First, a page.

The nature of students’ productive and non-productive example-use for proving

Inbar Aricha-Metzer, Orit Zaslavsky

Research output: Contribution to journalArticlepeer-review


Our work stems from the view that example-based reasoning has the potential of enhancing students’ mathematical thinking, and in particular can be helpful in engaging in proving and learning to prove. We aimed at better understanding the nature of example-use across grade levels, and in particular, how judicious example-use may support students’ ability to reason and prove. The paper builds on individual task-based interviews that were conducted with 12 middle school students, 16 high school students, and 10 undergraduate students, whose majors were mathematics or mathematics related. The tasks called for conjecturing and proving. In our analysis we distinguish between empirical example-use and generic example-use, and examine whether the example-uses that we identified were productive for proving, in terms of developing a proof, a deductive argument, or a sound justification that may lead to a proof. We illustrate these distinctions through ten cases drawn from the data. Our findings indicate a relatively strong tendency of students to use examples generically. They also suggest a strong, though not surprising, connection between treating examples generically and productively. Implications for practice and further research are discussed.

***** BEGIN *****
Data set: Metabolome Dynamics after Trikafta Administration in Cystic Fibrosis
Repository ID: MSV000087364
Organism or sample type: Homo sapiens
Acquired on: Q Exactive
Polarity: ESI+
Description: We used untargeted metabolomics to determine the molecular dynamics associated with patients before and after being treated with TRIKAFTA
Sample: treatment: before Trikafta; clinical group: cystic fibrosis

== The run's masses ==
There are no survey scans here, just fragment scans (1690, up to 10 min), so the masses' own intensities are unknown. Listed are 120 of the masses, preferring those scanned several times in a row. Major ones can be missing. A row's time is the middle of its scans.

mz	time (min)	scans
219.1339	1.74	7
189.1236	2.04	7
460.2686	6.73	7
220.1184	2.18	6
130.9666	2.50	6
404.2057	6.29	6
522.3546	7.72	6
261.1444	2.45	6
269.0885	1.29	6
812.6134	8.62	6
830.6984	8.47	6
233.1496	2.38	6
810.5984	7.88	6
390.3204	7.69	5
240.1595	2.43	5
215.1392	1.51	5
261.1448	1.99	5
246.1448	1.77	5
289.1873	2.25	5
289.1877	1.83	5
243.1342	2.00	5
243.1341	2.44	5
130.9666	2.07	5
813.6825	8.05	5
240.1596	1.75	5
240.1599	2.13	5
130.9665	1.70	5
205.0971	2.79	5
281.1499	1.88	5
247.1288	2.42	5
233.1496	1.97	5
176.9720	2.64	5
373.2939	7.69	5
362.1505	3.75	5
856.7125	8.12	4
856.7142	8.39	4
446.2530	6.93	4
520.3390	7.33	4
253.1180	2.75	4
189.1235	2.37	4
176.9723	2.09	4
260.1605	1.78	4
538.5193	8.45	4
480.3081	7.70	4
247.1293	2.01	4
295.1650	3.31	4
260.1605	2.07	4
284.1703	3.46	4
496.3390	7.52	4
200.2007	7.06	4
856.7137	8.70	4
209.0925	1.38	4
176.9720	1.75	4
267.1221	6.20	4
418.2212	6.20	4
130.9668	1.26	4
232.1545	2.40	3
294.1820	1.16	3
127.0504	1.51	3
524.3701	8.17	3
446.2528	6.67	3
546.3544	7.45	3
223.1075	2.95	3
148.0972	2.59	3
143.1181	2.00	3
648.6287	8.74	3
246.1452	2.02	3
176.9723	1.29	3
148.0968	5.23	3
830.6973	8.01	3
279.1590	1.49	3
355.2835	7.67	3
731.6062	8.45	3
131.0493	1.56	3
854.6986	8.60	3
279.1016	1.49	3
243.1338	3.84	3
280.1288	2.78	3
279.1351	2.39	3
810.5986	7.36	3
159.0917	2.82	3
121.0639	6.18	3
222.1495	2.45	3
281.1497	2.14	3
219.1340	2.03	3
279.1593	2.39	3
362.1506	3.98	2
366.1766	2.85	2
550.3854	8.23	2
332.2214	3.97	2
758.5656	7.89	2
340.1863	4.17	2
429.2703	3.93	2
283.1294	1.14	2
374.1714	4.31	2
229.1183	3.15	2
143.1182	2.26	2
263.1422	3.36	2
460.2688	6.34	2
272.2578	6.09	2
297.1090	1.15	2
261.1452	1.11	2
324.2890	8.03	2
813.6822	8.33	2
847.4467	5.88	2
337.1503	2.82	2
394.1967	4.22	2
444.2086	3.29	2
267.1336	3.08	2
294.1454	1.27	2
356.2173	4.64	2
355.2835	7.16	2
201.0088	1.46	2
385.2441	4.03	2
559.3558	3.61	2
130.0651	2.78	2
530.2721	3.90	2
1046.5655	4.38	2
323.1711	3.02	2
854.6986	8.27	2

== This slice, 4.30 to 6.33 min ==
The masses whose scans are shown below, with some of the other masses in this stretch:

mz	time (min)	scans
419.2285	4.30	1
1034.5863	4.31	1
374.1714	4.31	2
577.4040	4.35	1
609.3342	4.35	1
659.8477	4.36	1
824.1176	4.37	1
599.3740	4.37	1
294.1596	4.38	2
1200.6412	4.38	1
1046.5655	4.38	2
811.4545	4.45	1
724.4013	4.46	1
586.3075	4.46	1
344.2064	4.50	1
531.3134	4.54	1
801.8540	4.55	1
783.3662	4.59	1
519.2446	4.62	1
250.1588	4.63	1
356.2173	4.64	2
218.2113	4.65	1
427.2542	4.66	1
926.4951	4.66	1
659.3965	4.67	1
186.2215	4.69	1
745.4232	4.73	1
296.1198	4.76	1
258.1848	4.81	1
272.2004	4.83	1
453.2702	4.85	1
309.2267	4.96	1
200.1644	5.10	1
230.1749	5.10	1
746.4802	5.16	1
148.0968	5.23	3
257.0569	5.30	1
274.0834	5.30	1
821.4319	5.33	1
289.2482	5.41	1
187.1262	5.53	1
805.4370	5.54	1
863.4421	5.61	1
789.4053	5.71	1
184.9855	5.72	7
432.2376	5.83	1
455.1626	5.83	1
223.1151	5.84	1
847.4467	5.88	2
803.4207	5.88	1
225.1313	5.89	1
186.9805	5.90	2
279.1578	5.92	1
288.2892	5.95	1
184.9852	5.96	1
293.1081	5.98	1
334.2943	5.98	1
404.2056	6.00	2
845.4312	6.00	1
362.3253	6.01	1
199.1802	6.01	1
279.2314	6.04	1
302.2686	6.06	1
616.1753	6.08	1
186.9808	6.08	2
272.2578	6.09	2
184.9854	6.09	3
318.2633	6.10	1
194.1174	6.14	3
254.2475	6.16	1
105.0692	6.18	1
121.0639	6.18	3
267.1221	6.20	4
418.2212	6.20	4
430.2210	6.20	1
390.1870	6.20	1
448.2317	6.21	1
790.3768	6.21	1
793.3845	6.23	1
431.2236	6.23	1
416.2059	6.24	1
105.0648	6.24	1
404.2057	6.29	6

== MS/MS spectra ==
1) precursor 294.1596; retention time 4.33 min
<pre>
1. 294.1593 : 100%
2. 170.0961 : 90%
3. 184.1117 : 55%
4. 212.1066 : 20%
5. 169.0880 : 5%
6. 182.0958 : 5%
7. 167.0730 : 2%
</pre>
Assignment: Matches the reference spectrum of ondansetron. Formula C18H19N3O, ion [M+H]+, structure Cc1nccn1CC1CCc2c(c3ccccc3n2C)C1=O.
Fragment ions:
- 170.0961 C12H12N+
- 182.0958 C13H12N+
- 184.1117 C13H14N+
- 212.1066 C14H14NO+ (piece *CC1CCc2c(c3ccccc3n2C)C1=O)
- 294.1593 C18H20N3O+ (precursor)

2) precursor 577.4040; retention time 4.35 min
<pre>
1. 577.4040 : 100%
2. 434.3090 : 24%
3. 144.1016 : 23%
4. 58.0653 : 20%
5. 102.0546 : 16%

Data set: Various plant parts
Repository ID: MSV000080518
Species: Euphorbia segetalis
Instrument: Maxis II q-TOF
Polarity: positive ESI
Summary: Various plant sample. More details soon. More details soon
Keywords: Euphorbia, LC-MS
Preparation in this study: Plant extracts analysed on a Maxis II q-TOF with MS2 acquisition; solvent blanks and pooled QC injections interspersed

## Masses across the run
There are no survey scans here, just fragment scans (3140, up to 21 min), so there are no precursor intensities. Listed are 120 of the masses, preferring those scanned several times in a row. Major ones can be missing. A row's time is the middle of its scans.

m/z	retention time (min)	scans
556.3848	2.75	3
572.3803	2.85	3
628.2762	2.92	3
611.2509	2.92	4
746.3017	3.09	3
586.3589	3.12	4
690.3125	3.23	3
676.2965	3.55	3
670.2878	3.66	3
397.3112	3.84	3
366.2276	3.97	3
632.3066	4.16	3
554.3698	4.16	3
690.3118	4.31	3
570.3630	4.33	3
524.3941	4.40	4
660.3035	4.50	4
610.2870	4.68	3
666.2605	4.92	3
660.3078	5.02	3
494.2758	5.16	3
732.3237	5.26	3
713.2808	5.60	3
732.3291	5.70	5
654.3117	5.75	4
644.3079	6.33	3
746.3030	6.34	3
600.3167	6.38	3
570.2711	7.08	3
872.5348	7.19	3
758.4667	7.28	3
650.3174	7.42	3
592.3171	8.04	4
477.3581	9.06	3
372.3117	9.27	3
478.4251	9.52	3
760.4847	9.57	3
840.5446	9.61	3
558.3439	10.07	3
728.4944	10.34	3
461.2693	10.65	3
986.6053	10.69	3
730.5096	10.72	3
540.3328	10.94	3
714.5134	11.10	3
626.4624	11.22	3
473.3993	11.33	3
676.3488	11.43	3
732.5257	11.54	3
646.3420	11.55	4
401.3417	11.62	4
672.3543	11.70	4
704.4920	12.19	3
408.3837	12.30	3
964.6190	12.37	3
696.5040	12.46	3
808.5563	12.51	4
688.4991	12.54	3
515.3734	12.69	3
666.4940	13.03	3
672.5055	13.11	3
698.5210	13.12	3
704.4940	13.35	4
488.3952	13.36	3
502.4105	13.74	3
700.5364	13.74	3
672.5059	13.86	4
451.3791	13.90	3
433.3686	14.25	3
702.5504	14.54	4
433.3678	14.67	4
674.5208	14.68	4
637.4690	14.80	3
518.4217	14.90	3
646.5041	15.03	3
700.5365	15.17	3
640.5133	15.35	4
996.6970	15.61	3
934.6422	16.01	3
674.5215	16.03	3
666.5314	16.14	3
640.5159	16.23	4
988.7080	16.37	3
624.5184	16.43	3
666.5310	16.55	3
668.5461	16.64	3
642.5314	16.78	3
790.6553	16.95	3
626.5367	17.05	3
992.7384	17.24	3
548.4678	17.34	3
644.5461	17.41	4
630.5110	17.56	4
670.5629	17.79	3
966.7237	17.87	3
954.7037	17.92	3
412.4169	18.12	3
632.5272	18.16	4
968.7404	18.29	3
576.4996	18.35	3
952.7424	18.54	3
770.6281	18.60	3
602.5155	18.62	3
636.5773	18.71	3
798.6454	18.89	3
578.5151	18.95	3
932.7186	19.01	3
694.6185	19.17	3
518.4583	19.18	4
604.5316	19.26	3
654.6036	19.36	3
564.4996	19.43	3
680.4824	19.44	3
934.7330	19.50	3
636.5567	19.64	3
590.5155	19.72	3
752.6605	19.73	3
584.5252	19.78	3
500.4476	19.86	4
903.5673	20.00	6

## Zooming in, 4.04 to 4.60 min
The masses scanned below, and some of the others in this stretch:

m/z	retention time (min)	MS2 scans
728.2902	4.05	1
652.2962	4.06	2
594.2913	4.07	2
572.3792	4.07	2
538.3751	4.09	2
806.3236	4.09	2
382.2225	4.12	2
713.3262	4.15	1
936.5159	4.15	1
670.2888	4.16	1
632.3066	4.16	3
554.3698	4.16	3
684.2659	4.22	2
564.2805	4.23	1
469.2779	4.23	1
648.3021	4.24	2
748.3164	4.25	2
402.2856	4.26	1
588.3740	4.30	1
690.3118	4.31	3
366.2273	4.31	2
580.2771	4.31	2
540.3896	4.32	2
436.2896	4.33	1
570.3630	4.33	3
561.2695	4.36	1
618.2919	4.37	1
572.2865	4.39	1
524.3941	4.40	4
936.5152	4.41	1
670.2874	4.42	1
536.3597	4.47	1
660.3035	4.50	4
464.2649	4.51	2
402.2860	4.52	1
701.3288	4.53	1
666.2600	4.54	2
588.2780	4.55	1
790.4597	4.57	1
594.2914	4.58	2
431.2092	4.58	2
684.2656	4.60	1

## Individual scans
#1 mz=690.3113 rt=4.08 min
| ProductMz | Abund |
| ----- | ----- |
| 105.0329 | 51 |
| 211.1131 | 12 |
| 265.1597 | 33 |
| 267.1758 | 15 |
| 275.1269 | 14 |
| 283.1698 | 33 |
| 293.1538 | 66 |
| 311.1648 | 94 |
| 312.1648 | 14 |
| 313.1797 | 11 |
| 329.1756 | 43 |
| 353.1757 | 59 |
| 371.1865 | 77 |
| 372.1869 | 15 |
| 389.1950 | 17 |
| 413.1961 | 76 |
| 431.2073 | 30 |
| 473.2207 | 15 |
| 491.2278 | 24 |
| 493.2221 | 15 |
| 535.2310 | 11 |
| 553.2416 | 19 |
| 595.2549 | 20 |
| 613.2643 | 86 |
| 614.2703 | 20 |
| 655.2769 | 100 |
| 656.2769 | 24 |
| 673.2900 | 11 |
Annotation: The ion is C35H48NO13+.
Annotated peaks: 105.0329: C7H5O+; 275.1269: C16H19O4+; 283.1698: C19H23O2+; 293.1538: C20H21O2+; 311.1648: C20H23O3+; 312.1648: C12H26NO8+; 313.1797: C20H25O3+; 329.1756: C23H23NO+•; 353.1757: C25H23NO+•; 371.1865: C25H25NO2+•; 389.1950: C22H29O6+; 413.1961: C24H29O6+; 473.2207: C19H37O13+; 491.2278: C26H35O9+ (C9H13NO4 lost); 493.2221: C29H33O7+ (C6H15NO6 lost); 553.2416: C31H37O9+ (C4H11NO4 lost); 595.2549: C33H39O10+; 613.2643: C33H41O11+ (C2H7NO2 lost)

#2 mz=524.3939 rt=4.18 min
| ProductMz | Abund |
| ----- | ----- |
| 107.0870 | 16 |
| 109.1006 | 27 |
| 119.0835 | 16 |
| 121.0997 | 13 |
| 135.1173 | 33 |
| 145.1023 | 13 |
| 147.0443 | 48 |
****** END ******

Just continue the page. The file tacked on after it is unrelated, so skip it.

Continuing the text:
Original languageEnglish (US)
Pages (from-to)304-322
Number of pages19
JournalJournal of Mathematical Behavior
StatePublished - Mar 2019


  • Example-based reasoning
  • Example-use
  • Generic examples
  • Proof and proving

ASJC Scopus subject areas

  • Mathematics (miscellaneous)
  • Education
  • Applied Mathematics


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